My only very minor reservation is that Garnder occasionally breaks the fourth wall by having our narrator explain that the sometimes outrageous coincidences in the plot are actually part of the world-building, a natural consequence of the magic/super-science of this world--only I hadn't noticed the lapse in verisimilitude until Gardner pointed it out. I was going with it because the edge-of-your-seat action kept me from thinking about it too deeply and because it did all make sense within the rules of Gardner's universe. I suppose we can forgive Gardner these rare lapses if we accept that the novel is also intended as a meta examination of the superhero genre as a whole--those comments really aren't about his book, but about why we should accept superhero plotlines in general. All in all, a very satisfying romp!
The second book in the series (They Promised Me The Gun Wasn't Loaded) is every bit as good as the first and perhaps even more enjoyable as we already know how the world works, so there's a bit less breaking the fourth wall to explain things.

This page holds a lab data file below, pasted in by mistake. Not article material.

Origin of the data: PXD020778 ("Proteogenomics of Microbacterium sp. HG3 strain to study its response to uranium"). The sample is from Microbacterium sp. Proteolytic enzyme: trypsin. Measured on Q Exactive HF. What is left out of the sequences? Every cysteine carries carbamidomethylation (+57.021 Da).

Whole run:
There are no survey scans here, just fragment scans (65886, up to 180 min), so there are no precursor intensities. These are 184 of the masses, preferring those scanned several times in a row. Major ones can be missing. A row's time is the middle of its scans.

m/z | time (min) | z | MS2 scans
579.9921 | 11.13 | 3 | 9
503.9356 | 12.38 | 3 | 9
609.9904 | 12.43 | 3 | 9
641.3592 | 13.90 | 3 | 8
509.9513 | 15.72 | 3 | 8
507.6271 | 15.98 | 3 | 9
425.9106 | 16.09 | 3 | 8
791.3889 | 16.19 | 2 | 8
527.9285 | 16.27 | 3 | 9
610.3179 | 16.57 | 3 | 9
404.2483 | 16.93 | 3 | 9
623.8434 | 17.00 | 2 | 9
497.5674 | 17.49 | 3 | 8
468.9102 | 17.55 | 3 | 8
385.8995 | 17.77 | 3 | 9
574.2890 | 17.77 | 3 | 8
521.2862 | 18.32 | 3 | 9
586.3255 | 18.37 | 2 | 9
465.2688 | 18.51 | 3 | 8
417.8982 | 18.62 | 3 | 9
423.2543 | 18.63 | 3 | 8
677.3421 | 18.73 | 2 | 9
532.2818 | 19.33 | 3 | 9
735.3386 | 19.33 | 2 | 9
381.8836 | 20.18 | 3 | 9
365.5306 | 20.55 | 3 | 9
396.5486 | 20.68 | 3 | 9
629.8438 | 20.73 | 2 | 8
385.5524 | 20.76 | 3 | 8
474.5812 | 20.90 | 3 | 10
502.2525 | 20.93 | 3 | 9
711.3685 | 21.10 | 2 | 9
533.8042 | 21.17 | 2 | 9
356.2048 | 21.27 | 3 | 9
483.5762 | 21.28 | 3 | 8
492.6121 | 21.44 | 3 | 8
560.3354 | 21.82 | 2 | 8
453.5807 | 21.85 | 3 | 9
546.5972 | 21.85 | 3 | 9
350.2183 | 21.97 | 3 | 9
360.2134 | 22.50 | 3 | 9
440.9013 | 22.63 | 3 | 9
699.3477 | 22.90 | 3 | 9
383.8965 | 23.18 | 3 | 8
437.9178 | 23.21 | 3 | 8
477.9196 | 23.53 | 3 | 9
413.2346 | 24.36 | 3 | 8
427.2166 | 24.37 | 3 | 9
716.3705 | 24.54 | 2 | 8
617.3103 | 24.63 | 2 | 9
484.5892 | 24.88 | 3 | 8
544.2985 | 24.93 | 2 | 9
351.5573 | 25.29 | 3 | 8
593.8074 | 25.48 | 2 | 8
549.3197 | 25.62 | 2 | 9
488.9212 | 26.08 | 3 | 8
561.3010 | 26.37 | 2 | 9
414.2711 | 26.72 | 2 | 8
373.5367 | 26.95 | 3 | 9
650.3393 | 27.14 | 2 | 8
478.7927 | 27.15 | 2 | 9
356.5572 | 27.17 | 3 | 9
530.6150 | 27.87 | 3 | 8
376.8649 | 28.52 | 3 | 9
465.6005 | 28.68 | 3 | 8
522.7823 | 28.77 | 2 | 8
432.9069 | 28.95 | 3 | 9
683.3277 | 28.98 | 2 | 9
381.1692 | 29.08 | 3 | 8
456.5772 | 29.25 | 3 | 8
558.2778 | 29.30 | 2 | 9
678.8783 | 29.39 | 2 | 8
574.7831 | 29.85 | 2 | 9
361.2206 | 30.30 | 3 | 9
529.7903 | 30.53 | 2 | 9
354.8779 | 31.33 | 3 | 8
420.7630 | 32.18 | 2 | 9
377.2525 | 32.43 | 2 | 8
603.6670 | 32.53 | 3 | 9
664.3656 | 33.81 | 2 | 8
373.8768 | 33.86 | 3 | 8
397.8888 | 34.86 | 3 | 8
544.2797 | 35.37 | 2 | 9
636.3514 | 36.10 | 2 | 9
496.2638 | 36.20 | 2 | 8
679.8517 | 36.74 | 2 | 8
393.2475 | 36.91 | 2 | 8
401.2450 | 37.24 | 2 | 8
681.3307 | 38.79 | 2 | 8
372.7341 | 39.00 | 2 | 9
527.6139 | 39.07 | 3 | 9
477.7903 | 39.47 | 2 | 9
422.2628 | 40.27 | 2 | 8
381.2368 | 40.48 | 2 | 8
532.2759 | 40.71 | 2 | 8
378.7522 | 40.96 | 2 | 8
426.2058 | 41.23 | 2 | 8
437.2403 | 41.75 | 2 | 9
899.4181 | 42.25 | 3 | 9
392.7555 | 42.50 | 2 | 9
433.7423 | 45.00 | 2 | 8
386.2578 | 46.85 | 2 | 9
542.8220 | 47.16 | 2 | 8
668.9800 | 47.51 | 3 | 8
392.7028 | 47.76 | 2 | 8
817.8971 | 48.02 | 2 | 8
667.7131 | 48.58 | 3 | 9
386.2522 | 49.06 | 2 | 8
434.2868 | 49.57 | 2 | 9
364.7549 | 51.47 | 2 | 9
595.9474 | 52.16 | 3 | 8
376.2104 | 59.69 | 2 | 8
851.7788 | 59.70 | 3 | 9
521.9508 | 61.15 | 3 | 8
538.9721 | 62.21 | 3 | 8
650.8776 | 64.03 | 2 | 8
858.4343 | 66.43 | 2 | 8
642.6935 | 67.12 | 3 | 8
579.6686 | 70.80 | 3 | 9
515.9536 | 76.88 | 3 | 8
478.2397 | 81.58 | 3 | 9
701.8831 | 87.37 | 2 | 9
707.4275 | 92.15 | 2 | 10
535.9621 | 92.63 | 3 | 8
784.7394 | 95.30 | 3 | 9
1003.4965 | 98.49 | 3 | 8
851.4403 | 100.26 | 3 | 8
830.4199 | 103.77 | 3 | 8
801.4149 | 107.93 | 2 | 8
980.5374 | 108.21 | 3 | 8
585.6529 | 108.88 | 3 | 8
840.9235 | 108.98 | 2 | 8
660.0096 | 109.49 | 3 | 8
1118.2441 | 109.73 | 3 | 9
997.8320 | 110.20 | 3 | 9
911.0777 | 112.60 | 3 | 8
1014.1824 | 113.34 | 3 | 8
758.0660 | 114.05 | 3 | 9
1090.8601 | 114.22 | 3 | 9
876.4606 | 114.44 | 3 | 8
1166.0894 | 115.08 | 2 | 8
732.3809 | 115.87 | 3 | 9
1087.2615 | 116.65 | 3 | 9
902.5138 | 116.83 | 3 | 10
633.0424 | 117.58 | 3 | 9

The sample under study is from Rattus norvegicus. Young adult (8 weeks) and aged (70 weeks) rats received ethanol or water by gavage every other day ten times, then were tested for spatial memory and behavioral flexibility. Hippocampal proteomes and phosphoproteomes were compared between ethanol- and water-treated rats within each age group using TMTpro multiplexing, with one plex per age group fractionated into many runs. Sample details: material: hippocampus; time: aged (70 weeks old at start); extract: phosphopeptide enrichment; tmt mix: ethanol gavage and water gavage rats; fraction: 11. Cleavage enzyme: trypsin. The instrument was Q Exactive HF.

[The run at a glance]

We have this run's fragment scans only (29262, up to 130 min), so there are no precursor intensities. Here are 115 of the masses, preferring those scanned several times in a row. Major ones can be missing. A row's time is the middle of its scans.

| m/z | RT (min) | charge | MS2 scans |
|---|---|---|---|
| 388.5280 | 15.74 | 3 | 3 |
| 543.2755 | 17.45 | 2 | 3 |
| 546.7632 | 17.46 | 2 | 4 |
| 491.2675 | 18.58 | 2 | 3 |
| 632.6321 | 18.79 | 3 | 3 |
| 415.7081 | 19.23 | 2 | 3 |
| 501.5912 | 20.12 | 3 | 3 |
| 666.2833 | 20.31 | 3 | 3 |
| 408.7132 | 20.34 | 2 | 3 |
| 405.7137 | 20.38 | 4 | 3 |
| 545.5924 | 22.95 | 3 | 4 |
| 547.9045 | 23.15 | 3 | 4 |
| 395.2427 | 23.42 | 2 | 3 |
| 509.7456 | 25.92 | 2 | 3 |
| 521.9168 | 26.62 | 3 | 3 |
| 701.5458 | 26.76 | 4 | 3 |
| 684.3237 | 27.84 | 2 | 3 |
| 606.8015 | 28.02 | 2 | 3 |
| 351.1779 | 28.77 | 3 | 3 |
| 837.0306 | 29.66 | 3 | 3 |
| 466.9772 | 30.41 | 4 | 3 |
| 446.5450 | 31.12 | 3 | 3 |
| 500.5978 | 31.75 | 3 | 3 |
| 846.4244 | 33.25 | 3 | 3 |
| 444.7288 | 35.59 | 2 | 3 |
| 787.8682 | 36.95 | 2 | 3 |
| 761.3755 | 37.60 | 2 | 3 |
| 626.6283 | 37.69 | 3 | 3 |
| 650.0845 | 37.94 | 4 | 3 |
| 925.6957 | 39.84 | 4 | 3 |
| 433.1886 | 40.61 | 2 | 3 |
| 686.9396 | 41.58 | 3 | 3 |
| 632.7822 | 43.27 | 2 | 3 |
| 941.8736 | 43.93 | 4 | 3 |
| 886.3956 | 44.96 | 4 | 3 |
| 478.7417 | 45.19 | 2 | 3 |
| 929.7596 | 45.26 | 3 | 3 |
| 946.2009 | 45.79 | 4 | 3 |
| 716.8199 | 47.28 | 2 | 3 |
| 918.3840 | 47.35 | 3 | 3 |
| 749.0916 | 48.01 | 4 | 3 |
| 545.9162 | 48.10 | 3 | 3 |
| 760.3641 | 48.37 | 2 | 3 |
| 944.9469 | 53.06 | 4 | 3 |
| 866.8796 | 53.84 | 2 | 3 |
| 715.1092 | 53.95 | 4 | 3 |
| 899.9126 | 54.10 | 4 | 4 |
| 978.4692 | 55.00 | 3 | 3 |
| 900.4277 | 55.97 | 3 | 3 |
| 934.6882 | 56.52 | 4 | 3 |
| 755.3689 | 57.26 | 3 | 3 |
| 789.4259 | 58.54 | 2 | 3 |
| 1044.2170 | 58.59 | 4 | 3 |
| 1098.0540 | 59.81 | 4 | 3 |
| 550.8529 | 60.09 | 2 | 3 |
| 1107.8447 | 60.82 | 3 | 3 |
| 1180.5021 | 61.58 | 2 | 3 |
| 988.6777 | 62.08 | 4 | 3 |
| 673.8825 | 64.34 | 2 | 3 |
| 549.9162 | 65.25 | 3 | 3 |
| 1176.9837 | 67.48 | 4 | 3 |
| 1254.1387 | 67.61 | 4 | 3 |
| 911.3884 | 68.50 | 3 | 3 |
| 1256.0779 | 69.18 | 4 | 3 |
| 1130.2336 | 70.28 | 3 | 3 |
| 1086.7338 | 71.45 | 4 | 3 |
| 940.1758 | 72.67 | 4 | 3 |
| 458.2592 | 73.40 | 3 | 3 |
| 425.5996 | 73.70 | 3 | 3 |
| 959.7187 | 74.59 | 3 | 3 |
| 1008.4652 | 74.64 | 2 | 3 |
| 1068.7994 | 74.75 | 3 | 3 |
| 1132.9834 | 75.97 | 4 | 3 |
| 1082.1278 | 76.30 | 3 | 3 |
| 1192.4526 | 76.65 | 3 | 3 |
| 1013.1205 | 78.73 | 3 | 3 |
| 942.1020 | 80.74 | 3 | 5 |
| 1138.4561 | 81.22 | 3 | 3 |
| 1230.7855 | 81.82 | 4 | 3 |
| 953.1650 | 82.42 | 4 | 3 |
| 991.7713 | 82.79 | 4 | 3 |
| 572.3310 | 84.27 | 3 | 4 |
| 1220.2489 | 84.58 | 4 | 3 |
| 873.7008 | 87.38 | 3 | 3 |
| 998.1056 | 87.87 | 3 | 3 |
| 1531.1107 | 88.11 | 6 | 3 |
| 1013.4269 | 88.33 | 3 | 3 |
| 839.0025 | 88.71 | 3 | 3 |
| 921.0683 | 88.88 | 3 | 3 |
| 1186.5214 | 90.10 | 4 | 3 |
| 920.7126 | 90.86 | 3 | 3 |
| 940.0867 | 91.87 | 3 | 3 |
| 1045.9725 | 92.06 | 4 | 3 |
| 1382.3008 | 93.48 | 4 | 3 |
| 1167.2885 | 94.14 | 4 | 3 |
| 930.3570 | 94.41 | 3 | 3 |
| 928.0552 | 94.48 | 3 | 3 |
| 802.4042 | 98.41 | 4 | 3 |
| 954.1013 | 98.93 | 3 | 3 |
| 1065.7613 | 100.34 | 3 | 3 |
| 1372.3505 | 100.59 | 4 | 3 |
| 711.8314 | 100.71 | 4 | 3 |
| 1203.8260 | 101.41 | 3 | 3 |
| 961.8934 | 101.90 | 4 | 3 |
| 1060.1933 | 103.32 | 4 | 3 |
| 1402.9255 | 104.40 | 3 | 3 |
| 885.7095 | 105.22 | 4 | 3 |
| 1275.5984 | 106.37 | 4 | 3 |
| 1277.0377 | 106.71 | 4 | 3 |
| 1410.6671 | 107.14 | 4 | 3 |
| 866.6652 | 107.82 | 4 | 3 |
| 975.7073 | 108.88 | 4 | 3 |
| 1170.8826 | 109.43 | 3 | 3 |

The story picks up exactly where book 1 left off, but the viewpoint character shifts to another of the four newly created superheroes. Shifting POV fleshes out that character nicely as the plot plows forward. Presumably, the next two books will cover the other two characters in turn, so that we'll end up with the whole set. The villains from the first book remain, with several more thrown in, as well as a lot more moral ambiguity around exactly who counts as a good/bad guy in this universe. The action is pure superhero adventure, but the text format allows for a lot more nuance, and better coverage of the viewpoint character's interior life. It all works very, very well.